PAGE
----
Supporting Underserved Pregnant Women through the Stages of Change to Promote Smoking Abstinence

2.50
Hdl Handle:
http://hdl.handle.net/10755/308366
Category:
Abstract
Type:
Presentation
Title:
Supporting Underserved Pregnant Women through the Stages of Change to Promote Smoking Abstinence
Author(s):
Kessler, Theresa A.; Arena, Nicole; Alverson, Elise M.; DeYoung, Michelle
Lead Author STTI Affiliation:
Non-member
Author Details:
Theresa A. Kessler, PhD, RN, ACNS-BC, CNE, terry.kessler@valpo.edu; Nicole Arena, BSN Student; Elise M. Alverson, DNP, RN, FNP-BC, CNE; Michelle DeYoung, BSN, student
Abstract:

Poster presented on: Sunday, November 17, 2013, Saturday, November 16, 2013

Despite efforts to warn women about the hazards of smoking, underserved pregnant women continue to smoke. Approximately 13% of women in the U.S. reported smoking during pregnancy (CDC, 2012). The purpose of this pilot study was to assess smoking behaviors and support smoking abstinence in underserved pregnant women. Using a longitudinal design, women were recruited from a community prenatal center. Interventions were developed based on the Transtheoretical model and were designed to support the subjects’ movement along the stages of change. Subjects willing to quit were given a smoking abstinence “quit kit”. For subjects not contemplating smoking abstinence, information about the harmful effects of smoking was distributed to encourage movement towards quitting. Subjects who were smoking were followed throughout their pregnancy and up to one year after delivery. Subjects (N = 135) ranged in age from 18 to 41. 71% were single, and 63% had household incomes < $20,000 per year. Subjects were primarily African American (40%). 56% had previously smoked, and 35% were self-identified as current smokers. For those women continuing to smoke (n = 28), 6 were not considering quitting (pre-contemplation), 15 intended to quit (contemplation), and 5 had an action plan (preparation). Six weeks post-delivery (n = 12), one woman quit smoking and the others were intending to quit. Six months post-delivery (n = 7), two women quit smoking and the remaining smokers were intending to quit. One year post-delivery (n = 9), one woman quit smoking, and of the remaining smokers only six intended to quit. The smoking abstinence strategy led to minimal changes in smoking behaviors. Results will add to the growing body of evidence about smoking patterns of underserved pregnant women and factors that may influence smoking abstinence.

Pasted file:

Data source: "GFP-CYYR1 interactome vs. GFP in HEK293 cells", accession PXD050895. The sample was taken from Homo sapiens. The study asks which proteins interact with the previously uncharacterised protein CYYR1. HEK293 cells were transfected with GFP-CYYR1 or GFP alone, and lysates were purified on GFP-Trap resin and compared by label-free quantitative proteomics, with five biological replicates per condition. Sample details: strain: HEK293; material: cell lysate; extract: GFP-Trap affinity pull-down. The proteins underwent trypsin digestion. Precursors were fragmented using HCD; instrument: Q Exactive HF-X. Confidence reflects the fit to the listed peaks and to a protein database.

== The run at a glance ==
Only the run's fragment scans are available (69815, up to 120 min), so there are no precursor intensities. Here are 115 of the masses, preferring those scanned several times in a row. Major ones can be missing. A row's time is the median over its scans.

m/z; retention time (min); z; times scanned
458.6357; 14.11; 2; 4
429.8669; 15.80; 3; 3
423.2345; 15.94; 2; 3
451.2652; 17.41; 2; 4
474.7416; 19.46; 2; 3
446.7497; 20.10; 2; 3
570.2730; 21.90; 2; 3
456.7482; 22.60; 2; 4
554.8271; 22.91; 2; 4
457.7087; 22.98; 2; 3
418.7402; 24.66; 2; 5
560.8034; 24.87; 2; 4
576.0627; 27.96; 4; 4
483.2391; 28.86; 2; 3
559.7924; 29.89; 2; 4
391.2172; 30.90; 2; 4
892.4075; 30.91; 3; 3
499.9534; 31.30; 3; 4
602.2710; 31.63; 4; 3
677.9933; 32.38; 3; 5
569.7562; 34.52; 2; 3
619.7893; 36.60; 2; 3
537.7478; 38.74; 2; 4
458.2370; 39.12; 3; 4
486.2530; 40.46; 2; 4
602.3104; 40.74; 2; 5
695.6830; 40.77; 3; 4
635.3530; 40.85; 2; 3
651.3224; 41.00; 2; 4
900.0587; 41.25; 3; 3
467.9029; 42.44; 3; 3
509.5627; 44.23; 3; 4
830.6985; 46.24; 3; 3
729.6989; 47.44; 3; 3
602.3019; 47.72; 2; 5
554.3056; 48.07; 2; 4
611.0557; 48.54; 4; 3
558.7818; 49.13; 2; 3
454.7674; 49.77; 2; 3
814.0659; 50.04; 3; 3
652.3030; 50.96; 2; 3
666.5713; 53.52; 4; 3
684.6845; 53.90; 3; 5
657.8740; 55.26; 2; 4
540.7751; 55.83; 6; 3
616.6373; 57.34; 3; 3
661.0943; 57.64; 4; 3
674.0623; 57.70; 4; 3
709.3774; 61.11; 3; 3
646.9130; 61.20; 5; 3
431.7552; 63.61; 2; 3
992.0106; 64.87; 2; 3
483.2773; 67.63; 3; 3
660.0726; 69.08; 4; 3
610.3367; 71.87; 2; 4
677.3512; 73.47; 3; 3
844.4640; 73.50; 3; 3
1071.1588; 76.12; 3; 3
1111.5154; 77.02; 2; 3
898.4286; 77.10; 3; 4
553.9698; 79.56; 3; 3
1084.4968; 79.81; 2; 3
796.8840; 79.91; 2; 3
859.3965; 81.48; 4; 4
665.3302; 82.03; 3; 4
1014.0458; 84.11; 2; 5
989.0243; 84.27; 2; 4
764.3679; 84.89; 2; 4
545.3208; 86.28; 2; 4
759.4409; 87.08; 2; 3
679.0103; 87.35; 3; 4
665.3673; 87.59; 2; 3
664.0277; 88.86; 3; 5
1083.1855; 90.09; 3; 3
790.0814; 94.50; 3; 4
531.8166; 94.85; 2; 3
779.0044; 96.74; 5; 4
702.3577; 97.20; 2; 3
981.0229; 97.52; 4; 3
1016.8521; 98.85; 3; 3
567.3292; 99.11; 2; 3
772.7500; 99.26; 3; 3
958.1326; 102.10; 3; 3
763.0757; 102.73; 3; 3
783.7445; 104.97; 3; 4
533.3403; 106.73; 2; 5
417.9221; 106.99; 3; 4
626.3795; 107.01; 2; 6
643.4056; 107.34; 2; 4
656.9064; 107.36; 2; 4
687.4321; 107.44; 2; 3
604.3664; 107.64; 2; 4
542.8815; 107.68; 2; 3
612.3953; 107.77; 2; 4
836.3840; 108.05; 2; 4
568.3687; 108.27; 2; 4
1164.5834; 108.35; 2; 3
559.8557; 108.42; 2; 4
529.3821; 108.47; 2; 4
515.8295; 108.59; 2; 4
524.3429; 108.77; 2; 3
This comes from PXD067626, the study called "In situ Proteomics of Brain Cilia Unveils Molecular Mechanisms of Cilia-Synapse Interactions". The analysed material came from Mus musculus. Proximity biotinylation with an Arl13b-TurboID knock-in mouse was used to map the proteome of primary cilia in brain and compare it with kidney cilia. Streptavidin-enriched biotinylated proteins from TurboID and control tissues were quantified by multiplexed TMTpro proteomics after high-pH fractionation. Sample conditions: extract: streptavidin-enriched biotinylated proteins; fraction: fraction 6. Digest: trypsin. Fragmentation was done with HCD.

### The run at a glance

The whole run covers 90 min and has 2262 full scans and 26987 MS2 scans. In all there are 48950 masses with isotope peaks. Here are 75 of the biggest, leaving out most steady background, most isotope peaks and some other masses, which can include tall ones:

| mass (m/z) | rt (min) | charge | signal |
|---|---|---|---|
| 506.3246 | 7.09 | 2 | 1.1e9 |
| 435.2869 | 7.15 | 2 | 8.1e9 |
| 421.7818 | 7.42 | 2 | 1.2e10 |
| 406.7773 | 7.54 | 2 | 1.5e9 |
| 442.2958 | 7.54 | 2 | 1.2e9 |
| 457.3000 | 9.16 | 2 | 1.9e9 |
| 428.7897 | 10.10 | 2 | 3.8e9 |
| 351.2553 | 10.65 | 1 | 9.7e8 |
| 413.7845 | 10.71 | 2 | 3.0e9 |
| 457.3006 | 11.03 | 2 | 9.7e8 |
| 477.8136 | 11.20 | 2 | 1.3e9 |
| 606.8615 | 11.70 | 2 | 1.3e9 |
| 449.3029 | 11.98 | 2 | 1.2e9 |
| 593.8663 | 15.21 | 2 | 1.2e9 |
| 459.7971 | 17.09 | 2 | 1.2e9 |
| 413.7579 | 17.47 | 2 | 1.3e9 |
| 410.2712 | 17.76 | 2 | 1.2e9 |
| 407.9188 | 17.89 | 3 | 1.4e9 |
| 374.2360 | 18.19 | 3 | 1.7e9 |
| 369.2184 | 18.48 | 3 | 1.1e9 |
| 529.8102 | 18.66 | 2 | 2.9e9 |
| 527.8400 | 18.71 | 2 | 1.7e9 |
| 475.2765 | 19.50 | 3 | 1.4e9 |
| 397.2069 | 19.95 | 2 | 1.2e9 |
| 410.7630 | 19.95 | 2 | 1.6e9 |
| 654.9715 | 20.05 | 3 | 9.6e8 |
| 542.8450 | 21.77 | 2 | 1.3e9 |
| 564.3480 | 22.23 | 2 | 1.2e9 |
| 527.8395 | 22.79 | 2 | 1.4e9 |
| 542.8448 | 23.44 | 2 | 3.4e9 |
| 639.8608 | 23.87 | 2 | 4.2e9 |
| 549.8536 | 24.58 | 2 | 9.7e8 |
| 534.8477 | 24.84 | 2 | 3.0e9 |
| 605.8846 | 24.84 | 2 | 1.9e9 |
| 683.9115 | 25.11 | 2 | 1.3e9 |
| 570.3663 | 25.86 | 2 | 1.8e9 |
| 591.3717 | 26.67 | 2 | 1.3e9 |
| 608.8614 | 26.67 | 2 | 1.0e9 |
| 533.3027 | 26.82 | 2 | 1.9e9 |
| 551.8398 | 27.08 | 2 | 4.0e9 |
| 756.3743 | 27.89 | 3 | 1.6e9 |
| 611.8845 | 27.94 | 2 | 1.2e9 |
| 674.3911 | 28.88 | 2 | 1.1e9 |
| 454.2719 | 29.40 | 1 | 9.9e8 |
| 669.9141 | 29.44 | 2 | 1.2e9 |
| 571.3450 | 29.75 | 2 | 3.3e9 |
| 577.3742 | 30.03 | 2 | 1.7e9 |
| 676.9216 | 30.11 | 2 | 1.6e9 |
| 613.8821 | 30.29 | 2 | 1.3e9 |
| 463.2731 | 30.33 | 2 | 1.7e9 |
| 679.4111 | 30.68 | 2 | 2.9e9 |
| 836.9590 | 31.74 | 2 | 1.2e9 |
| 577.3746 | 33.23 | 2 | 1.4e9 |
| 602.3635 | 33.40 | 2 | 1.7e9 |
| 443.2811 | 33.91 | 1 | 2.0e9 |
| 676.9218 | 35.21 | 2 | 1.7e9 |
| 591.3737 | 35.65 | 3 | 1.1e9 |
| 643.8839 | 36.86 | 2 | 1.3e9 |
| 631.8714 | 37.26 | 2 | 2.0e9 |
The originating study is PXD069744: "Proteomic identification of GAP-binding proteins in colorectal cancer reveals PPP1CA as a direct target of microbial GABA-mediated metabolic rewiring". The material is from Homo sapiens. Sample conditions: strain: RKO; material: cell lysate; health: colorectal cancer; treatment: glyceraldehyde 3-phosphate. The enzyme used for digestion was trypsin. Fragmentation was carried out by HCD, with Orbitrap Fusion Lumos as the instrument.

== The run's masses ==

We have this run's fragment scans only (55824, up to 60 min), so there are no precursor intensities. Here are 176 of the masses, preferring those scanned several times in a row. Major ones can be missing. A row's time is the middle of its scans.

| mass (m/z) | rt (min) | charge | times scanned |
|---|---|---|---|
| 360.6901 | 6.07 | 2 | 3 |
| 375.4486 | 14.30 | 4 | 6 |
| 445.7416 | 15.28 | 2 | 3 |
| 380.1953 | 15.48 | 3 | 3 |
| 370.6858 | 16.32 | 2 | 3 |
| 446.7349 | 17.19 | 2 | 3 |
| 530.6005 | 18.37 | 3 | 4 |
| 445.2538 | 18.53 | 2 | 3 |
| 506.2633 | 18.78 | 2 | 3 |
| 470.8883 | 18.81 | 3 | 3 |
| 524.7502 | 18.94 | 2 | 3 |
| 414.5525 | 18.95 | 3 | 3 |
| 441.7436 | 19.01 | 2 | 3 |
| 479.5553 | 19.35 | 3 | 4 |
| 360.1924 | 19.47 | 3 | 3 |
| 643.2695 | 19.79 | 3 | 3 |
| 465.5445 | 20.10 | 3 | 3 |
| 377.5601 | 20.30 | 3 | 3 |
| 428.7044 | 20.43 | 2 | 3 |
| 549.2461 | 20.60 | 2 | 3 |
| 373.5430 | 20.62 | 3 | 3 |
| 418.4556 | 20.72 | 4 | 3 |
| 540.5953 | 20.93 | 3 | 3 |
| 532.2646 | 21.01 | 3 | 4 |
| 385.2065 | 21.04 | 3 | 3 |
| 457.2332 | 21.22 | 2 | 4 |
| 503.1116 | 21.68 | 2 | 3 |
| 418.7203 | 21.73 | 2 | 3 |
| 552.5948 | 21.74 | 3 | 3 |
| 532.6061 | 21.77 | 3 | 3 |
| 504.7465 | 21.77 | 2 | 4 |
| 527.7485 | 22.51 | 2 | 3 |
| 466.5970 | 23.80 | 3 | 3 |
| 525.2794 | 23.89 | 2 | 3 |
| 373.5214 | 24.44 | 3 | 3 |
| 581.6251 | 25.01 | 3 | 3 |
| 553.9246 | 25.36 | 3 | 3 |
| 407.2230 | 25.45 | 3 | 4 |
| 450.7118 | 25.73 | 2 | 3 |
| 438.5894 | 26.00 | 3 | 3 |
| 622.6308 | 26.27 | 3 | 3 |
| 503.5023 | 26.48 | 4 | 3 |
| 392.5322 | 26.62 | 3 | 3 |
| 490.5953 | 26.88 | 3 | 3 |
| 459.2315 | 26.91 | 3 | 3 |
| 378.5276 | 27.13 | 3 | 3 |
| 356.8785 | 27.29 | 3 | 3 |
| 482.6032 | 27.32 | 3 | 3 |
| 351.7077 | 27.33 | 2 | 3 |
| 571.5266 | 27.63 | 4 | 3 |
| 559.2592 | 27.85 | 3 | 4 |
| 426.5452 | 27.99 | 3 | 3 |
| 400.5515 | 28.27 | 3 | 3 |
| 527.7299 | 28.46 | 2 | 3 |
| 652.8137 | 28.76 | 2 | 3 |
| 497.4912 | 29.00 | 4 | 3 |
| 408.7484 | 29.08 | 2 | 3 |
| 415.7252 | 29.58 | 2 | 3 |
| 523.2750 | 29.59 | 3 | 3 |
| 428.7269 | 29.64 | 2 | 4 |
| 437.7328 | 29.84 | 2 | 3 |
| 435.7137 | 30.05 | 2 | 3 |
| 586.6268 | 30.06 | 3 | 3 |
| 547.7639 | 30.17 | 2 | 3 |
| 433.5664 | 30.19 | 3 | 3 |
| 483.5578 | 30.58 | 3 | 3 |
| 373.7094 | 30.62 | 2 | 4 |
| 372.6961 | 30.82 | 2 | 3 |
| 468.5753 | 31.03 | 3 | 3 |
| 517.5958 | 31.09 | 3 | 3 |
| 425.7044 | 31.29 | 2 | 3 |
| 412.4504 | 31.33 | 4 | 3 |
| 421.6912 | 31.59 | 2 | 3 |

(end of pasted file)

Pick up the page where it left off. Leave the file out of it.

Keywords:
smoking abstinence; pregnant women; underserved
Repository Posting Date:
19-Dec-2013
Date of Publication:
19-Dec-2013
Conference Date:
2013
Conference Name:
42nd Biennial Convention
Conference Host:
Sigma Theta Tau International, the Honor Society of Nursing
Conference Location:
Indianapolis, Indiana, USA
Description:
42nd Biennial Convention 2013 Theme: Give Back to Move Forward. Held at the JW Marriott
Note:
This is an abstract-only submission. If the author has submitted a full-text item based on this abstract, you may find it by browsing the Virginia Henderson Global Nursing e-Repository by author. If author contact information is available in this abstract, please feel free to contact him or her with your queries regarding this submission.

Full metadata record

DC FieldValue Language
dc.language.isoen_USen_GB
dc.type.categoryAbstracten_GB
dc.typePresentationen_GB